Date of this Version
The Auk (1998) 115(4): 863-870.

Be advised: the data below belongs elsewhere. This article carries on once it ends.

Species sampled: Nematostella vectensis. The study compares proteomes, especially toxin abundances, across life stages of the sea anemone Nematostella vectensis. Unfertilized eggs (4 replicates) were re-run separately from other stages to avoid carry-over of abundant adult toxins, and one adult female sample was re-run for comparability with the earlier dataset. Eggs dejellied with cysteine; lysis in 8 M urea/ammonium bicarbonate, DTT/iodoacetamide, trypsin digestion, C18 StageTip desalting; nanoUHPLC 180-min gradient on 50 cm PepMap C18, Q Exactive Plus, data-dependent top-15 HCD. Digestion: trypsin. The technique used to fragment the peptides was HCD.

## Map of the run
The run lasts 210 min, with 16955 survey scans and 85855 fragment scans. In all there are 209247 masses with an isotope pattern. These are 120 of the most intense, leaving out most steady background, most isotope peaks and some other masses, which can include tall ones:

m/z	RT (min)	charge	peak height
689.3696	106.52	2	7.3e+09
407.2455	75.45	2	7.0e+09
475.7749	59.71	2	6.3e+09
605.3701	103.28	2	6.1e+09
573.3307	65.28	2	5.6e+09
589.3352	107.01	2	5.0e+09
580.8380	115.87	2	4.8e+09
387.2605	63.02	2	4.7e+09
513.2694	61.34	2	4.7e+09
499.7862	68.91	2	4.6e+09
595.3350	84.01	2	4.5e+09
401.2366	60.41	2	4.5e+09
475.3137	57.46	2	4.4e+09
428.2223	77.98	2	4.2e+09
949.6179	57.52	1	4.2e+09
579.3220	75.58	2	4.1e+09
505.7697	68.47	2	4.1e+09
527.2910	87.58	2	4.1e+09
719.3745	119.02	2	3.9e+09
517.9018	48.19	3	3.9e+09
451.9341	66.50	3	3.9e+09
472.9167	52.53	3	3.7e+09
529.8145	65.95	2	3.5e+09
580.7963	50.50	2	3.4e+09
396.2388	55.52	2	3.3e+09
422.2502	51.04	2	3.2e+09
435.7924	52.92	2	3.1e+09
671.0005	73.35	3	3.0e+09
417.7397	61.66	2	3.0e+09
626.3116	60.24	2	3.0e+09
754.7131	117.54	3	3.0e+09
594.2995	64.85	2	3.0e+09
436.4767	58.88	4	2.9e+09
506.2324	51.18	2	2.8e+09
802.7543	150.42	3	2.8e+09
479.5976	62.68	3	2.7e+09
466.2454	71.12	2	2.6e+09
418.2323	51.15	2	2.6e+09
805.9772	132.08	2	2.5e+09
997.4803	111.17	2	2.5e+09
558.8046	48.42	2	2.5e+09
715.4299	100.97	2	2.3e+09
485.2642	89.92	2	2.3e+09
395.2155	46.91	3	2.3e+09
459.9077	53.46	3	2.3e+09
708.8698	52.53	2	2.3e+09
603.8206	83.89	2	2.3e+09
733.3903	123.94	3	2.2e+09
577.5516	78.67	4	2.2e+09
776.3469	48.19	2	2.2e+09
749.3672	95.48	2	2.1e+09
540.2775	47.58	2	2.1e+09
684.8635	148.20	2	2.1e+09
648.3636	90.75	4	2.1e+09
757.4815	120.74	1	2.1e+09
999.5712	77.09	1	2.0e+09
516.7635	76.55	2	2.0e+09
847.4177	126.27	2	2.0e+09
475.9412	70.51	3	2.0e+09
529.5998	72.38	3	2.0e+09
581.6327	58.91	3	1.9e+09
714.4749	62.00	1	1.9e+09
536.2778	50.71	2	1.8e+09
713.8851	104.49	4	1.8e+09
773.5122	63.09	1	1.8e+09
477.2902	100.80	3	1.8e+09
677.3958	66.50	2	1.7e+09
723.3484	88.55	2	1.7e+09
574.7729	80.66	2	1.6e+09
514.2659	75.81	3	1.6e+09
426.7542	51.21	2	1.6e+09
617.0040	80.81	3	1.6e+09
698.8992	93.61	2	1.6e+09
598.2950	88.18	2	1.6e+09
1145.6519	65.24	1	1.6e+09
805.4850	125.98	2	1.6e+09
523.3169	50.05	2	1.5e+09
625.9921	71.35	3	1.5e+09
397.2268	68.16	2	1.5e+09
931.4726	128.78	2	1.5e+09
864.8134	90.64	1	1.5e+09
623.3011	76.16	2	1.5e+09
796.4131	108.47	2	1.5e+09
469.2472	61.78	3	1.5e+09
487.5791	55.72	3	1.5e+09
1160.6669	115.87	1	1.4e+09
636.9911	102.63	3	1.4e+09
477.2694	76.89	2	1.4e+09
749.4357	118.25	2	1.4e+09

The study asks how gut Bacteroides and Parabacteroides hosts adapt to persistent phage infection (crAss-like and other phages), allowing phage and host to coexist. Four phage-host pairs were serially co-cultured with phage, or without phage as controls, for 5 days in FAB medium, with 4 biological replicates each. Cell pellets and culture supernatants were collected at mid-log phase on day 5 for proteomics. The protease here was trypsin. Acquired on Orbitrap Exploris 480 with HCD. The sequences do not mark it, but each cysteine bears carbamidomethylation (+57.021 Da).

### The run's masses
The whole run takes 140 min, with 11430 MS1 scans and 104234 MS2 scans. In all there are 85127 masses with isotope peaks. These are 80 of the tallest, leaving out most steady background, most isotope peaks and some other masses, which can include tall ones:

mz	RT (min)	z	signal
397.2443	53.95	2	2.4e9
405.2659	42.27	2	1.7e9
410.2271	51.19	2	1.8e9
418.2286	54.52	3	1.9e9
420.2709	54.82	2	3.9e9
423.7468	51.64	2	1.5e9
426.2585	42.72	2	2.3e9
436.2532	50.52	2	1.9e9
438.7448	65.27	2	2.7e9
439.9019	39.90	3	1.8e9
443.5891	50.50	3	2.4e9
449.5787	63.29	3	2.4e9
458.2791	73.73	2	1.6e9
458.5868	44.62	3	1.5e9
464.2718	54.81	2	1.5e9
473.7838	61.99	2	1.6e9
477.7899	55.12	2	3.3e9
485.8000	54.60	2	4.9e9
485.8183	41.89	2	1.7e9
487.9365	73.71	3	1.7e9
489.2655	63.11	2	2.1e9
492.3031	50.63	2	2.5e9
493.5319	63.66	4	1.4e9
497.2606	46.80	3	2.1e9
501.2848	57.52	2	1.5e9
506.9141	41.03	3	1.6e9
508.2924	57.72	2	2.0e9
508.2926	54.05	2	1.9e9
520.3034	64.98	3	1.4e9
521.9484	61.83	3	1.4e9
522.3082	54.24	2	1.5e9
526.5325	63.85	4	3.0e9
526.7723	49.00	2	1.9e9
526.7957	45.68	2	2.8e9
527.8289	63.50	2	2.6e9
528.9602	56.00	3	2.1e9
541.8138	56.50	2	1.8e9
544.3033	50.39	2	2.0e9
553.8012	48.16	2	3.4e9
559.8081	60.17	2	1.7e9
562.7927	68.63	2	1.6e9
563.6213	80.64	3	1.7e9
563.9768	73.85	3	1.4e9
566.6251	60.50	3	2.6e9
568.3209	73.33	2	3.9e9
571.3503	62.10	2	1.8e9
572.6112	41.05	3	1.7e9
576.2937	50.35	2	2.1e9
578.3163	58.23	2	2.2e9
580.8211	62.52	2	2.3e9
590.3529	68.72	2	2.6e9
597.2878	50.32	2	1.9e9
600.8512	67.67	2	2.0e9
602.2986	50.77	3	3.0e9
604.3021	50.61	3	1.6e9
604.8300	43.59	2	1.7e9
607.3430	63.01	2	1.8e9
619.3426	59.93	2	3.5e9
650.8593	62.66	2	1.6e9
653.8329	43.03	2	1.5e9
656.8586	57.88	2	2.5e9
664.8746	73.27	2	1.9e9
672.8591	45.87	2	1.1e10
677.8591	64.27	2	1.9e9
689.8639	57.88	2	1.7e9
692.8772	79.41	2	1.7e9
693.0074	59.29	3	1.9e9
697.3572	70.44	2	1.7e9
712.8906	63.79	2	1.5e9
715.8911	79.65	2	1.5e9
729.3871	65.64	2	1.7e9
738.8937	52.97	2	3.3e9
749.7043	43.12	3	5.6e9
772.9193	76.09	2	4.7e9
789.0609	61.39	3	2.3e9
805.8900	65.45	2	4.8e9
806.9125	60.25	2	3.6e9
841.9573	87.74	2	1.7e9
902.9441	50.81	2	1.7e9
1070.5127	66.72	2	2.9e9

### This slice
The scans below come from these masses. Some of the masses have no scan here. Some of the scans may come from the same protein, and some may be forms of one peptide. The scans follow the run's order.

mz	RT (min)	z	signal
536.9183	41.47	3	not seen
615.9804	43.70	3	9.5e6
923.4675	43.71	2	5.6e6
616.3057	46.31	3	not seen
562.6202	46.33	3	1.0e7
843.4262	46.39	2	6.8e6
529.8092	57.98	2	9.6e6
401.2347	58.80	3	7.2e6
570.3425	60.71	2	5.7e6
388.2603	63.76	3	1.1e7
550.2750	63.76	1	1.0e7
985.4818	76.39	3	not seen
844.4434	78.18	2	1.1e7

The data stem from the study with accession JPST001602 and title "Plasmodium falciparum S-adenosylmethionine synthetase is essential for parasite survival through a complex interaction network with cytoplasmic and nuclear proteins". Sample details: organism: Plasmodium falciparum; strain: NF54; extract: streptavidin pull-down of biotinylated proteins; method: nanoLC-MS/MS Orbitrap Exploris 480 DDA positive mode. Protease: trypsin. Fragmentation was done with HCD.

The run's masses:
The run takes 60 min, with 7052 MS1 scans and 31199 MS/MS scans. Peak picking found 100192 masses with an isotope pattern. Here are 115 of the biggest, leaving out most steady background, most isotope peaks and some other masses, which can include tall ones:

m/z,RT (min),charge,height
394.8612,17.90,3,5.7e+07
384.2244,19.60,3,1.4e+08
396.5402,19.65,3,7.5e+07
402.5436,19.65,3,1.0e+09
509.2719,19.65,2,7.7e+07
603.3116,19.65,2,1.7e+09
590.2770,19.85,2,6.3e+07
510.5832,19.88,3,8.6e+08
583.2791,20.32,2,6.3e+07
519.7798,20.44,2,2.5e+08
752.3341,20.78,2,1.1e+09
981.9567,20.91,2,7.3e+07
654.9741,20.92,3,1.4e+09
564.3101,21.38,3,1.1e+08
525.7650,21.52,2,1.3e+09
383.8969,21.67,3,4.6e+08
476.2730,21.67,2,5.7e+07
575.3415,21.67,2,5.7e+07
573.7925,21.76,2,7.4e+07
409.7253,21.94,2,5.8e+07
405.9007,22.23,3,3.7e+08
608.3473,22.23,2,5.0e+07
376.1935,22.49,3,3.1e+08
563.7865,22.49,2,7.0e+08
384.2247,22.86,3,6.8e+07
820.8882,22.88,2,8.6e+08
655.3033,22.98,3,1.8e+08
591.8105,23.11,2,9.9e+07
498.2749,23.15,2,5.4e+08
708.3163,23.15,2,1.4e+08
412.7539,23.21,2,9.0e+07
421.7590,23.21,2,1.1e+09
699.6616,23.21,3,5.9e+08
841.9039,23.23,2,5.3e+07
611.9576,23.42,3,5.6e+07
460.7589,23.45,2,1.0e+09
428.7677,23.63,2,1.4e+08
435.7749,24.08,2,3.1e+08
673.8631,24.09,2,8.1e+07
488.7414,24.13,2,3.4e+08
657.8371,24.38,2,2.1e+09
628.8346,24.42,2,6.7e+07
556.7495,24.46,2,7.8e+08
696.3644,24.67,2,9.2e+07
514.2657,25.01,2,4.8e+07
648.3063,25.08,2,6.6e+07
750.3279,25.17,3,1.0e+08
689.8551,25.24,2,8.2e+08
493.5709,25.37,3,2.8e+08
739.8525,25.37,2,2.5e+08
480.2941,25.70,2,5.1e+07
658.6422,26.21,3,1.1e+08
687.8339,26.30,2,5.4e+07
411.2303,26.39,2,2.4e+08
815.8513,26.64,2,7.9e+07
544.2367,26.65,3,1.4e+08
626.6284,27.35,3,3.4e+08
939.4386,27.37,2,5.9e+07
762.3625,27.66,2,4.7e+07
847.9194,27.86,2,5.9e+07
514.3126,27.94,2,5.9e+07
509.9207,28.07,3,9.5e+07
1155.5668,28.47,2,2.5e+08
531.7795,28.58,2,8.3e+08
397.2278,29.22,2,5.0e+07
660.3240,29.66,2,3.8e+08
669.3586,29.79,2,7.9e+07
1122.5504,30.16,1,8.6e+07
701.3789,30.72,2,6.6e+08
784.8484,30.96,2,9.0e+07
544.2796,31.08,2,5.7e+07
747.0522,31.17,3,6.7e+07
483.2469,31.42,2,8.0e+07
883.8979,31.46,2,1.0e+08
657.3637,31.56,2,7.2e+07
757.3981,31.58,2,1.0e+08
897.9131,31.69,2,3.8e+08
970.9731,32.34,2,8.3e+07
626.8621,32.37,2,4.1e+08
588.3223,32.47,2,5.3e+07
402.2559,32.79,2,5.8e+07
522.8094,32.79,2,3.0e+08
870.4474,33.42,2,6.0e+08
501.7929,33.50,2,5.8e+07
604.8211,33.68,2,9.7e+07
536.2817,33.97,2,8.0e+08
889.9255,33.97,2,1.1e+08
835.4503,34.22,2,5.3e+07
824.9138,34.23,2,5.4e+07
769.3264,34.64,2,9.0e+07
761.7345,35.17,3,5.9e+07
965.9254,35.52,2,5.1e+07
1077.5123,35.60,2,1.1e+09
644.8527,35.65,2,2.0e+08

We measured the aerobic capacity for exercise in house wren (Troglodytes aedon) nestlings from 3 to 10 days of age. Exercise data were compared with previous measurements of the energy cost of begging (Ebeg) to determine if begging chicks are working at maximal exercise capacity. We also compared exercise with the peak metabolic rate during digestion and, in older chicks, with thermogenic heat production. Rates of oxygen consumption (VO2) during exercise increased rapidly with age, but the factorial aerobic scope for exercise (exercise VO2/resting VO2) averaged only 1.4 (at three to four days) to 1.7 (at 8 to 10 days). The mean Ebeg was consistently lower than exercise VO2, but maximal Ebeg was similar to exercise VO2. The peak VO2 during digestion was higher than exercise VO2 for young chicks (three to six days) but not significantly different for older chicks. In older chicks (8 to 10 days), regulatory thermogenesis at 22°C was significantly higher than exercise VO2. These results suggest that some begging by house wren chicks can be at maximal muscular effort, but the average output during begging probably is not constrained by exercise capacity. The metabolic capacity for muscular activity of any kind is lower than the metabolic capacity for digestion (at least in young chicks), which presumably reflects a high priority for food processing and growth.